Middle Sexes Video Review


Question 1

Barrie Thornes argues that like Westerners doing fieldwork incolonies in third World culture, or academic studying the urban poorwhen adults research about children ,they sit down, seeking tounderstand cross lines of differences and inequality. In other words,when social scientists go around the world studying differentcultures, they seem to be humbled about that society such that theresearcher is nervous about the particular culture they areinvestigating so they know very little about that culture thus, arenervous. It is difficult for us who research children to look at itin that same nervous way.

Question 2

Mid West America is really a difficult place for a child like Noah.There are many farmers you know hard working people that have alwaysgrown up knowing that a boy is a boy and a girl is a girl, and havestrong religious belief that Noah should not be like that because Goddid not make him that way. It is hard to make people understandNoah’s way of life

Question 3

Noah says he likes making stuff like ribbons and stuff like shirtsand skirts. Noah expresses how to tie a scarf around he says “Youput it like this then you twist it in the back pull on it like that,put it here and tie it. You are gonna keep on wrapping it arounduntil there is nothing left of it and you have got to tuck it in soit stays. Then you have a skirt.”

Question 4

There is nothing that Richard has not done for Noah. Noah has beenlike that since he was old enough to express himself. We have donemany things to try to steer him away from the way he is now. Nothinghas been encouraging. I think a child like Noah if you accept himunconditionally, you are teaching him love and support by his parentsno matter his difference from other boys. No matter if he isdifferent from the other boys all I do know is that he did notchoose to be like this.

Interviewer: Are you worried about this?

Richard: Yeah, I am worried about Noah. I did not want him to grow upyou know, be liking girls’ stuff or whatever thinking that he was agirl. Nobody wants his or her son to grow up like that. It would havebeen a sigh of relief if when his hormones kicked in he startedacting like the rest of the young men. That would be a relief to mebecause I know the main thing his life could be a lot easier.

Question 5

Thorne asserts that children’s imagination and physicality isinfluenced by the environment where they grow. Thorne studiedchildren and gender using ethnographic methods to show socialpresentation of boys and girls. Primarily, the study captured theenergetic and highly charged nature of a child’s cultural world.She observed that young women in a school set up emphasized onstyling specific versions of femininity. As such, these females wouldmold their physicality to display feminism. Thorne also observed thatpatterns of friendship, interaction, and children create meaning tothemselves and others. In her observations, girls are seen to cause anuisance by their counterparts whereby they refer to them as stains.When such ideologies occur even in play or any other activitiesinequality by gender, social class or race occurs. Moreover, otherqualities such as weight that may demoralize an individual may beinvolved. These instances can affect a child`s imagination, thusleading to low self-esteem.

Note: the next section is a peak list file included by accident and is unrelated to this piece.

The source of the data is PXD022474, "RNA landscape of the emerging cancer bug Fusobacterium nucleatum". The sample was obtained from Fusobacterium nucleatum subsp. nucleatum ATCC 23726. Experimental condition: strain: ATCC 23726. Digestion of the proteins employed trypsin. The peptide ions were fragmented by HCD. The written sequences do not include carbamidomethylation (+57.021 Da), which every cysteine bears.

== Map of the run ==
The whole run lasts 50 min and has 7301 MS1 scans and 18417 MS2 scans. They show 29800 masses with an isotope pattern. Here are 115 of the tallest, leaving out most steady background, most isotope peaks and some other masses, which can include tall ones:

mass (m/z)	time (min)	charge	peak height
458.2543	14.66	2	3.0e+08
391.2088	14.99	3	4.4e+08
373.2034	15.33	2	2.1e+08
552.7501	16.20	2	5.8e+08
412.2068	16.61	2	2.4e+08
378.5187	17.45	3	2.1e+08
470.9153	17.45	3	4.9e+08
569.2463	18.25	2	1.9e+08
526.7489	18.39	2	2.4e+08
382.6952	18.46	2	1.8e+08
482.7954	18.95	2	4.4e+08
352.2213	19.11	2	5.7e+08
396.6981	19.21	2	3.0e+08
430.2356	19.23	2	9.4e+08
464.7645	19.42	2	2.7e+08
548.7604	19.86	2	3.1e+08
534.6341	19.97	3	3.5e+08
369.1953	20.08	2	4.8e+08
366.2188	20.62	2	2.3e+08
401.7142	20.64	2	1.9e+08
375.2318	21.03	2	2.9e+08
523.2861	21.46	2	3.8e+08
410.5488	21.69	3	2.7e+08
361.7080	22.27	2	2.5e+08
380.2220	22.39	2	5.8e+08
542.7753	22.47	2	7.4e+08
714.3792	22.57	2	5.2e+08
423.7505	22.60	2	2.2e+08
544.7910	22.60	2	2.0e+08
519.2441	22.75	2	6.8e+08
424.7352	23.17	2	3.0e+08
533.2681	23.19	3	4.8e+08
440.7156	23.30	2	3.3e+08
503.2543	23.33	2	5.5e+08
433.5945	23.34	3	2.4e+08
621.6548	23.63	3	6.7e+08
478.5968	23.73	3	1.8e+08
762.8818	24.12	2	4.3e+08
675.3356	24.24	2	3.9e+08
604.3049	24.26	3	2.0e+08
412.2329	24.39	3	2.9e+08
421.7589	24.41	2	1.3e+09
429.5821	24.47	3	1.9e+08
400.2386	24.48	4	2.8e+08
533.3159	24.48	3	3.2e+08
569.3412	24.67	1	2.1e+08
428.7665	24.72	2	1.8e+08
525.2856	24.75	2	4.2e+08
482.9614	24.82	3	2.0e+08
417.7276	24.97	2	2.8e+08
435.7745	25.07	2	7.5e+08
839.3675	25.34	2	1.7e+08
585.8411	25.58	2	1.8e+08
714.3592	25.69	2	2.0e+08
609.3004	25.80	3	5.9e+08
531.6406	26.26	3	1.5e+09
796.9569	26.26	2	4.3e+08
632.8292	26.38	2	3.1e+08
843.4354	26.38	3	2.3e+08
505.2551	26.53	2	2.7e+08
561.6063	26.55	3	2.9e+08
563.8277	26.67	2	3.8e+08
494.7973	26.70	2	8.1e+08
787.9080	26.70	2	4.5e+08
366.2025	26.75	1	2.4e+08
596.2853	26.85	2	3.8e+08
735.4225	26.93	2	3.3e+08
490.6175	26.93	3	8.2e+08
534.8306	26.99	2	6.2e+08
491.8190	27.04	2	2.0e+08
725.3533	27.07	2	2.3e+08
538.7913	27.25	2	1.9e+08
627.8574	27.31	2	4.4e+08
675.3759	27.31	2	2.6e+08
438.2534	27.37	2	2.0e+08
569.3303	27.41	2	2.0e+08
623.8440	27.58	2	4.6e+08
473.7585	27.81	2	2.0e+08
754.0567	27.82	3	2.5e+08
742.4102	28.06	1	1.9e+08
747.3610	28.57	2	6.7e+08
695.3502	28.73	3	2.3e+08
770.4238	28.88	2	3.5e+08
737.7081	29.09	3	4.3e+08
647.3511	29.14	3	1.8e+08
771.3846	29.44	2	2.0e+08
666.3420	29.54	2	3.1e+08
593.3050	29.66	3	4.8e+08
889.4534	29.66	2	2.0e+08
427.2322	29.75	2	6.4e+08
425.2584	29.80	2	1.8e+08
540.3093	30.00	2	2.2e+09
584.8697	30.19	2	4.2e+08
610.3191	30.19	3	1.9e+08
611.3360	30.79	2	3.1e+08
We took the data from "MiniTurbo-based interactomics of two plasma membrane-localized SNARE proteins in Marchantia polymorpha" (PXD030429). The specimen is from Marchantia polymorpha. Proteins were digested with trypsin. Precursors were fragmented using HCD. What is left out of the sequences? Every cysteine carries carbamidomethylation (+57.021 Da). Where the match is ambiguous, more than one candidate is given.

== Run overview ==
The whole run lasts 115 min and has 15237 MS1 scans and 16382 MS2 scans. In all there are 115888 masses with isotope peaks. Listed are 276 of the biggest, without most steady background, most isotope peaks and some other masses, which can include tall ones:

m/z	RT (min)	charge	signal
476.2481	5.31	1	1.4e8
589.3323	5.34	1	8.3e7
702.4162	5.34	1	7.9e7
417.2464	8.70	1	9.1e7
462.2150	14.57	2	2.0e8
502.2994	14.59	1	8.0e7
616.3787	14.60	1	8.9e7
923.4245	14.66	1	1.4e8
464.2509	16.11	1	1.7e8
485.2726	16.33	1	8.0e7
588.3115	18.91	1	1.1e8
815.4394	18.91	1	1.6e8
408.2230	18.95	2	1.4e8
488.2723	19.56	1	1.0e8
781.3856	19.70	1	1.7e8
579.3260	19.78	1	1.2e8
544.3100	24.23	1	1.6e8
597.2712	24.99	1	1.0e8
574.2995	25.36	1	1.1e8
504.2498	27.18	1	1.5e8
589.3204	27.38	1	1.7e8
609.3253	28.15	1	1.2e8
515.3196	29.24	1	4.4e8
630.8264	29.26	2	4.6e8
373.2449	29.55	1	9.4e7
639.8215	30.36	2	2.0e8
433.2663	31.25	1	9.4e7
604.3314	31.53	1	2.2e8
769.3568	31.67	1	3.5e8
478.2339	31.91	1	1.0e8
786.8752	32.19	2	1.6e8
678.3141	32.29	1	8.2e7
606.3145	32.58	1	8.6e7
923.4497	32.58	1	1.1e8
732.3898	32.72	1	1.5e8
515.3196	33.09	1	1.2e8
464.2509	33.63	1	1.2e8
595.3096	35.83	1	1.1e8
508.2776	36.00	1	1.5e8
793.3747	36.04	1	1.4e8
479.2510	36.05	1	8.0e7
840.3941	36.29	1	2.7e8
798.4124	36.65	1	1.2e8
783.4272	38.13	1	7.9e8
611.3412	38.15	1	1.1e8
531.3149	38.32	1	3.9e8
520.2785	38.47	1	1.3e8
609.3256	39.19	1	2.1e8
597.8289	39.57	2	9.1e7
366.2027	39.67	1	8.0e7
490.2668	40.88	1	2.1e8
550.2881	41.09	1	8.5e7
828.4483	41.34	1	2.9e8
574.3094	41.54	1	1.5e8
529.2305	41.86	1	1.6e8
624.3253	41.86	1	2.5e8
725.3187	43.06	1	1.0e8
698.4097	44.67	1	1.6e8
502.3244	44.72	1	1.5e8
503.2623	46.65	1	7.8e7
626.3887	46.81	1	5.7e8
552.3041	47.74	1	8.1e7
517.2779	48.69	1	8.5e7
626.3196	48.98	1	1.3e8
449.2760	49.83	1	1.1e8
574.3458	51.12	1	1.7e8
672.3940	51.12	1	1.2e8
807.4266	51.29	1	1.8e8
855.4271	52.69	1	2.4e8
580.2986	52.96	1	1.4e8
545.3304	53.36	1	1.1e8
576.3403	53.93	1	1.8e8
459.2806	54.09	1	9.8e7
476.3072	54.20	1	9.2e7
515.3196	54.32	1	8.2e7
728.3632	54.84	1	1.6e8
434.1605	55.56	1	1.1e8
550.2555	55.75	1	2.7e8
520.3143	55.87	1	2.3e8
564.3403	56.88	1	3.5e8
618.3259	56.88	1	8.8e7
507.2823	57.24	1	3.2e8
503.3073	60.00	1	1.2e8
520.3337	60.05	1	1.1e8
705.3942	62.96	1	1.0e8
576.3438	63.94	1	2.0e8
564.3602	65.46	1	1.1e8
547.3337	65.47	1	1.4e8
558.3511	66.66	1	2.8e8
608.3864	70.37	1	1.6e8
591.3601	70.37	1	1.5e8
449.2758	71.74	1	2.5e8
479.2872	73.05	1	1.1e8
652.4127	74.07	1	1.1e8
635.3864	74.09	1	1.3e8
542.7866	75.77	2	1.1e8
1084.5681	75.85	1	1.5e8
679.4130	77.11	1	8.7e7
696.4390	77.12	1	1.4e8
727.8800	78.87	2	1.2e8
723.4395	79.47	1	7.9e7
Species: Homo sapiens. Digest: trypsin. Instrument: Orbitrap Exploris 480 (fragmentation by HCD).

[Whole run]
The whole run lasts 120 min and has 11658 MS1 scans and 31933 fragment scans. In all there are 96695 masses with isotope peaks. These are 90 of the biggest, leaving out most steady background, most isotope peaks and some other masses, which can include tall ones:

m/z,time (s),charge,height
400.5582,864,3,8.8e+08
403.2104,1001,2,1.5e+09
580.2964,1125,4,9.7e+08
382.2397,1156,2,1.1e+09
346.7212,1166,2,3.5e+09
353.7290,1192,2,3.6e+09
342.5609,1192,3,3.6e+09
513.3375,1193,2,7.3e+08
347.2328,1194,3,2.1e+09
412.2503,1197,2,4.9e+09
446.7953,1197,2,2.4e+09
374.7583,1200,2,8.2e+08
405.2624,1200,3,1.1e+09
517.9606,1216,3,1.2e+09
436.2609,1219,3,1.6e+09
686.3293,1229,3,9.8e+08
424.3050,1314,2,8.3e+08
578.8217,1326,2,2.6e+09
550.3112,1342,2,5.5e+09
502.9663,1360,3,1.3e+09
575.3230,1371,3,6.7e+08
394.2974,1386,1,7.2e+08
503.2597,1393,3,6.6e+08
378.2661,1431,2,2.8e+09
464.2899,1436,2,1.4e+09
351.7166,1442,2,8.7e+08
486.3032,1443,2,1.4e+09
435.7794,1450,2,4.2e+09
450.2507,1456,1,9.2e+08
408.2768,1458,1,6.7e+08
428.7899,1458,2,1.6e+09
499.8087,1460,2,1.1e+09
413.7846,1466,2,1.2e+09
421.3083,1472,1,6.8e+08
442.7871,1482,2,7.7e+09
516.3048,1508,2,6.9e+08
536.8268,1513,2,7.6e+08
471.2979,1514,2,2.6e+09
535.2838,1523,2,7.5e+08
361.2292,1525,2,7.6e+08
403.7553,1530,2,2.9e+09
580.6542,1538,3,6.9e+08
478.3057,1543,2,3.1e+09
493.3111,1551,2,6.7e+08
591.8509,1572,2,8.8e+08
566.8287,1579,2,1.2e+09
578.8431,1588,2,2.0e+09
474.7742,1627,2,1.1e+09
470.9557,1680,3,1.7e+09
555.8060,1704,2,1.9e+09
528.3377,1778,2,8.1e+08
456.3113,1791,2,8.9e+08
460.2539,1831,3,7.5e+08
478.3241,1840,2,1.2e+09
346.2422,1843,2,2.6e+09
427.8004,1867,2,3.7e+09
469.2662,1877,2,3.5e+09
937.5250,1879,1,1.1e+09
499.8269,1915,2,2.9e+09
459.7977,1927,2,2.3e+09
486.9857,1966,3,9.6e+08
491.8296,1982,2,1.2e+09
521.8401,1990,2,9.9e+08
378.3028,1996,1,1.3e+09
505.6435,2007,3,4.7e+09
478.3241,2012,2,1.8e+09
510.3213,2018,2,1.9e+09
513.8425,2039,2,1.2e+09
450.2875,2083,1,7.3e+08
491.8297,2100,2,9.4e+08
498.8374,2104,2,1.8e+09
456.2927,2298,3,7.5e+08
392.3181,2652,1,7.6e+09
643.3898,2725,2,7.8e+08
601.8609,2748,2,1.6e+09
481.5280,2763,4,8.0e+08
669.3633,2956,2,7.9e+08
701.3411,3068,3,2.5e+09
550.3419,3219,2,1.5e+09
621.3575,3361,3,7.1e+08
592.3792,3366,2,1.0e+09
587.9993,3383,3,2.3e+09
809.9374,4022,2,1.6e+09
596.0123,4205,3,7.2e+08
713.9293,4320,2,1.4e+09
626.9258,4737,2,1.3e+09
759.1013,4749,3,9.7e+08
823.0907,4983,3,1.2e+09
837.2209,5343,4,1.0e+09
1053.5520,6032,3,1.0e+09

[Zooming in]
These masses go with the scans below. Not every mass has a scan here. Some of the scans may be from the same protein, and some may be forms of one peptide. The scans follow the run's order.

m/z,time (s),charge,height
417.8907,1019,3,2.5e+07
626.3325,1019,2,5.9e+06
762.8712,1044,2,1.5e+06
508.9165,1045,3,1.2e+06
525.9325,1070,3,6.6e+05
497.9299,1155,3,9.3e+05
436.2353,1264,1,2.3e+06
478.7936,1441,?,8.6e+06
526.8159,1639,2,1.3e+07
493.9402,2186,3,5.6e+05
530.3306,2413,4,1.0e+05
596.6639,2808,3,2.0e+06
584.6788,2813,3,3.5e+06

Children socialization is often based on their gender andphysicality. As children develop, the tendency of interacting withtheir counterparts from the opposite gender reduces due to theperception that they are physically different. Developmental theoriesoften impose partial values and roles to young ones, which usuallyoveremphasize the constitution and unfolding of individuals as boysand girls. Children recreate gender interactions in their collectivepractices based on the activity at hand. However, most young peopletend to segregate activities and roles played depending on theirphysicality and gender. These organizational features are capable ofstrengthening inequality.

“When gender boundaries areactivated, the loose aggregation ‘boys and girls` consolidates into‘the boys` and ‘the girls` as separate and reified groups. In theprocess, categories of identity that on other occasions have minimalrelevance for interaction because of the basis of separatecollectivities… These stylized moments evoke recurring themes thatare deeply rooted in our cultural conceptions of gender, and theysuppress awareness of patterns that contradict and qualify them”(Thorne, 2013). Adultsplay an important role in setting up social spaces that childrenwatch as they characterize adults’ expectations. As such, youngones will only participate in activities that they deem appropriatebased on their cultural practices. The spaces adults create exertpressure on the children hence, influencing their characters.


Thorne, B. (2013). Gender play. New Brunswick, N.J.: RutgersUniversity Press.